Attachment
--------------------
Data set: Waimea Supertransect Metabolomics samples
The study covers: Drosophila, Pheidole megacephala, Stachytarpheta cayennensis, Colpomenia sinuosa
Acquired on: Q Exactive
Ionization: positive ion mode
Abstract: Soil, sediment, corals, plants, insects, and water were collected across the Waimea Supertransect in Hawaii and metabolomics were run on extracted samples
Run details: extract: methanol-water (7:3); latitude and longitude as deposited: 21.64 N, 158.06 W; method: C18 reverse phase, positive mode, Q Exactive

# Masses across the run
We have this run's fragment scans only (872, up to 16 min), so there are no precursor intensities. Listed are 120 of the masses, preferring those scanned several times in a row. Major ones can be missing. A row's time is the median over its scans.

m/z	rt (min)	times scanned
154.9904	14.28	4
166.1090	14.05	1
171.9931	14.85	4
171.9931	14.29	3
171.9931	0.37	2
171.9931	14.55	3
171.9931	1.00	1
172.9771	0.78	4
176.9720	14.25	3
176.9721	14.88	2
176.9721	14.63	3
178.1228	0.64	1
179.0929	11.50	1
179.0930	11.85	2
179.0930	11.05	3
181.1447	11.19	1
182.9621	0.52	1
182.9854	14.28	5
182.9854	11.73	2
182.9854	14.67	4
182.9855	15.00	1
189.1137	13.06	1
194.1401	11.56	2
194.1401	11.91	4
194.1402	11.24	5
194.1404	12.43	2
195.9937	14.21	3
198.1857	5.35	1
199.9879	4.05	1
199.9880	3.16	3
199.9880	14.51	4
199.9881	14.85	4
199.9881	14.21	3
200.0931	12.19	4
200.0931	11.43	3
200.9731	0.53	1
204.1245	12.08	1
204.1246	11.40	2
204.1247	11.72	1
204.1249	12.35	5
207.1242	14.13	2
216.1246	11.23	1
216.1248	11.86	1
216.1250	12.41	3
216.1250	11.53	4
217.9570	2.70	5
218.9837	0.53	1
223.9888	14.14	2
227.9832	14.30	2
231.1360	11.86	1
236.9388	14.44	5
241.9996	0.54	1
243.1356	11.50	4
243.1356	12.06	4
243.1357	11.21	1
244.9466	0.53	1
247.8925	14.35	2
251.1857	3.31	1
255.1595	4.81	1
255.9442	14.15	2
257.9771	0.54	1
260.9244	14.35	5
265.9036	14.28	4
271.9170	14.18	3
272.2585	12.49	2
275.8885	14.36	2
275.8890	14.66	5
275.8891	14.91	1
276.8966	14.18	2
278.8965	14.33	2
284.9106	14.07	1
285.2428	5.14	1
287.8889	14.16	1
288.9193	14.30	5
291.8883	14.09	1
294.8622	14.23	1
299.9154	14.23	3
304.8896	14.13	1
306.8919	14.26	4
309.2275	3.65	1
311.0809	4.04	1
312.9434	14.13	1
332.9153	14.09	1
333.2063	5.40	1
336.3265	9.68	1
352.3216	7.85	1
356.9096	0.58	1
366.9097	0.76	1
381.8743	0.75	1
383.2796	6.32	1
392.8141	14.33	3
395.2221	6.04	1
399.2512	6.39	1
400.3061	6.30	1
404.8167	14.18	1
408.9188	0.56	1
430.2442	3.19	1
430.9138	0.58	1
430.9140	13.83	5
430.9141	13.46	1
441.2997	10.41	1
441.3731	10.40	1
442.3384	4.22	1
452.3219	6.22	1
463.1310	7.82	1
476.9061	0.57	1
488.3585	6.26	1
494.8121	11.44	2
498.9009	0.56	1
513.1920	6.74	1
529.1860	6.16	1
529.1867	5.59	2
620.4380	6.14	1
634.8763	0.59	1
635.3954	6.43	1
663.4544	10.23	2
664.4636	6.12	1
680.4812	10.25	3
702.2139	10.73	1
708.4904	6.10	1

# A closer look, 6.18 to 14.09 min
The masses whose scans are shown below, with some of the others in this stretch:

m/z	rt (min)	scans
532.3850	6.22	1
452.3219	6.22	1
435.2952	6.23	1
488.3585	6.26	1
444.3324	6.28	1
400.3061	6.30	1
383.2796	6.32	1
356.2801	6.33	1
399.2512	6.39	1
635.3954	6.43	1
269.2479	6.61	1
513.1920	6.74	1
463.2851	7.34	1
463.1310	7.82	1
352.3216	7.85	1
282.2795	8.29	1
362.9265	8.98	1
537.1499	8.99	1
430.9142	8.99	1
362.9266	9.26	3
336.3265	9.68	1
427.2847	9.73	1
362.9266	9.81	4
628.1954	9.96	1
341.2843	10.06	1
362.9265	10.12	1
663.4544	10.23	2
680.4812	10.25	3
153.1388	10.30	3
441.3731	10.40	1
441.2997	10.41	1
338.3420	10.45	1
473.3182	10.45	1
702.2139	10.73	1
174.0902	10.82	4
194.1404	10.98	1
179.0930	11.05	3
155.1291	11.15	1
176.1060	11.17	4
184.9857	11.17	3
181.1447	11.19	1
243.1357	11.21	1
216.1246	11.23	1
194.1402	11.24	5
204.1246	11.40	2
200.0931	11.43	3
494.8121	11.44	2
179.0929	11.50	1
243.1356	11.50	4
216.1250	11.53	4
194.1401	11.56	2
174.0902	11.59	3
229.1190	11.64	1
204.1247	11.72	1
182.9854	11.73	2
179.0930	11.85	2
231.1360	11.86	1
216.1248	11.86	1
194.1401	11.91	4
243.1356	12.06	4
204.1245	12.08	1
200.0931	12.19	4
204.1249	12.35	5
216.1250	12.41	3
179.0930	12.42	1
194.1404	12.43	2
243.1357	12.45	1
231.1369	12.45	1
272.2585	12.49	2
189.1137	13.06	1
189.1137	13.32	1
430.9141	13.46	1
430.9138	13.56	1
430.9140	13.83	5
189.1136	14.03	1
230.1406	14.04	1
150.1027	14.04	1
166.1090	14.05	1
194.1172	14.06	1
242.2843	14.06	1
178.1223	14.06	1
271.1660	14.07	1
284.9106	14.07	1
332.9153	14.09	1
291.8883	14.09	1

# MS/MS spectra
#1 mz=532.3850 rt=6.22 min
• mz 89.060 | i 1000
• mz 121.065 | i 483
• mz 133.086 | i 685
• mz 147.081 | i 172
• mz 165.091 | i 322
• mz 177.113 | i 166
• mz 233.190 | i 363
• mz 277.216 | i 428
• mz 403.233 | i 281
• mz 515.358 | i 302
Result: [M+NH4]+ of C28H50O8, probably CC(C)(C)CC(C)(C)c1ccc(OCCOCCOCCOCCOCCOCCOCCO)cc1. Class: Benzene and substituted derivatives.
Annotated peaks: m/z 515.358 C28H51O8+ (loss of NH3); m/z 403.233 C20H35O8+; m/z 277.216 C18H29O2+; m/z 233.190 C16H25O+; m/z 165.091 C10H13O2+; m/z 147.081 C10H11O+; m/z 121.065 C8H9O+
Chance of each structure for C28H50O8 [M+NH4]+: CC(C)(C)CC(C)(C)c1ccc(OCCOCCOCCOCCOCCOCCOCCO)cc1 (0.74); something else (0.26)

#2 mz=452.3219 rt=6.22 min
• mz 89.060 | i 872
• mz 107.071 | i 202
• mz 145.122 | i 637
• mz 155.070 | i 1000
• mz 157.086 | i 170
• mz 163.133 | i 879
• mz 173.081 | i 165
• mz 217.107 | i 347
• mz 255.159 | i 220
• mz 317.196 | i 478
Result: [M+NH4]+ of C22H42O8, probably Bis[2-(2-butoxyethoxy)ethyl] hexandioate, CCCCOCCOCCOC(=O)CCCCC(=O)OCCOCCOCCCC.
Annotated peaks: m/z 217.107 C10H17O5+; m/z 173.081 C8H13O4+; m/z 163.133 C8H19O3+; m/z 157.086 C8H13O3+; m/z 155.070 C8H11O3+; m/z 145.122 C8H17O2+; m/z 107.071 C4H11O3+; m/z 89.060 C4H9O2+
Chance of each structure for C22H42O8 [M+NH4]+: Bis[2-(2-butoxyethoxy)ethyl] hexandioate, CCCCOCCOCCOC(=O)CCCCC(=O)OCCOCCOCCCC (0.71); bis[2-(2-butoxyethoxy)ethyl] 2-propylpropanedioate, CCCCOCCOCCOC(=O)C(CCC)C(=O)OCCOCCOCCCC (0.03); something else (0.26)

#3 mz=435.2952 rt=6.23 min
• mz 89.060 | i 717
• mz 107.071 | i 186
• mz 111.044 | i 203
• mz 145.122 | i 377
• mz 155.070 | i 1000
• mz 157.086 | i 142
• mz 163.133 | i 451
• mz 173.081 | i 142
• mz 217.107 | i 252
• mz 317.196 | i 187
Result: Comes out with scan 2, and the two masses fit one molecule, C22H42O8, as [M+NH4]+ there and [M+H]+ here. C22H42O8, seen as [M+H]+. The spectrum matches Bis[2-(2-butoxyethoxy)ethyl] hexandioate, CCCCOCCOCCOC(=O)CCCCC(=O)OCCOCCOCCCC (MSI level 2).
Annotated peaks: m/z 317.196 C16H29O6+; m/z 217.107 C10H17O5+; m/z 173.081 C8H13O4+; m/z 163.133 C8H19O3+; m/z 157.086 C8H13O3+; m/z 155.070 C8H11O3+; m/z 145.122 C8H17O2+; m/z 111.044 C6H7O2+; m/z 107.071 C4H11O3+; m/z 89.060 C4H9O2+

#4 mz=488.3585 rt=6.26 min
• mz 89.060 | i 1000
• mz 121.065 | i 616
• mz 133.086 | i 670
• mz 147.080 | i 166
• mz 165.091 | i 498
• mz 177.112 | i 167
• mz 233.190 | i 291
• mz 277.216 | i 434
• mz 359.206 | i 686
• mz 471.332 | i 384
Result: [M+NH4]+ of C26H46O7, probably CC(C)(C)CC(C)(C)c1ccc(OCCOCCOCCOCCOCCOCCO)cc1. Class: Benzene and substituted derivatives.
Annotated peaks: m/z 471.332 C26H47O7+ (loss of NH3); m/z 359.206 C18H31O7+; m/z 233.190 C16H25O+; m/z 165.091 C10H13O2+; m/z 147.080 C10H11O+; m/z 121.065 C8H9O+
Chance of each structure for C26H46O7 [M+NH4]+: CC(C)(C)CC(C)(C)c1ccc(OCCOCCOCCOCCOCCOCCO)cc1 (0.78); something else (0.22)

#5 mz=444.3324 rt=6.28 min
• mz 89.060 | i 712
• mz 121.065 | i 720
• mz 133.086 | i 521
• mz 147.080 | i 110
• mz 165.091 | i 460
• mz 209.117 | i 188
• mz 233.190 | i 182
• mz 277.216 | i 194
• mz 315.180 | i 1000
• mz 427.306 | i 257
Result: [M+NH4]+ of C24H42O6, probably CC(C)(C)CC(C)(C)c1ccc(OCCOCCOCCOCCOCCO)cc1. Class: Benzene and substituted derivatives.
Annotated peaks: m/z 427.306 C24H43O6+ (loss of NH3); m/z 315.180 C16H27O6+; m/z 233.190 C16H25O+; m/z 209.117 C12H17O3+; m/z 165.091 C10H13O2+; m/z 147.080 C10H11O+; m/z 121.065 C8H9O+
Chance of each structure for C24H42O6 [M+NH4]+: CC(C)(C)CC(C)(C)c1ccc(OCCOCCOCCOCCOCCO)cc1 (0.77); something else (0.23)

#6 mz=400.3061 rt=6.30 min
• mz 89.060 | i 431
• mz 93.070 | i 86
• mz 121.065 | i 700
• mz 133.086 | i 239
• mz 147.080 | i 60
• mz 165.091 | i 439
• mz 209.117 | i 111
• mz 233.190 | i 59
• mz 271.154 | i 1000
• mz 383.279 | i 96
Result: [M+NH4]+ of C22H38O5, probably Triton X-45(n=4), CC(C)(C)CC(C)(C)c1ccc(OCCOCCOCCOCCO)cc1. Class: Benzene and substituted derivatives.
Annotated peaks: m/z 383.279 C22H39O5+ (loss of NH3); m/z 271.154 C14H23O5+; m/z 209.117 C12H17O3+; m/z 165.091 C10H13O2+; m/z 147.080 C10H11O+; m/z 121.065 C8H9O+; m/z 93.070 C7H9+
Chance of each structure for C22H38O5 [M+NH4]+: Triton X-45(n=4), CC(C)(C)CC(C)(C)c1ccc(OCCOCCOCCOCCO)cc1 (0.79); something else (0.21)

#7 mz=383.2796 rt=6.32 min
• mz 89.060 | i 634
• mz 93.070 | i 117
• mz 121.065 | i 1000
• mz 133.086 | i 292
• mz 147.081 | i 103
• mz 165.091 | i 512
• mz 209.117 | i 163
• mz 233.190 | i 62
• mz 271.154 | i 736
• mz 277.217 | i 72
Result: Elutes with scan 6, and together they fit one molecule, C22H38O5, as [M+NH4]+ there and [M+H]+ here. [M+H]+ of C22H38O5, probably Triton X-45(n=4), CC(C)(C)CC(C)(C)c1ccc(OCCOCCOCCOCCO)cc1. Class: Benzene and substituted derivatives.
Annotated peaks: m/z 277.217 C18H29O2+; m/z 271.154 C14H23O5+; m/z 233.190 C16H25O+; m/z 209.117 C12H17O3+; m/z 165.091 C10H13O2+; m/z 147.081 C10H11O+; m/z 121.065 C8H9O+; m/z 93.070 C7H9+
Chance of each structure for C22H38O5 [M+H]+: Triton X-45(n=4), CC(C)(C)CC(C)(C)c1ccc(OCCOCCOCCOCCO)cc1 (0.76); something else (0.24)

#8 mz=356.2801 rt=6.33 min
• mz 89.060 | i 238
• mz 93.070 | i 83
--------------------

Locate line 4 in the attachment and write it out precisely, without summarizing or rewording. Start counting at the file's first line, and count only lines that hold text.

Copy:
Ionization: positive ion mode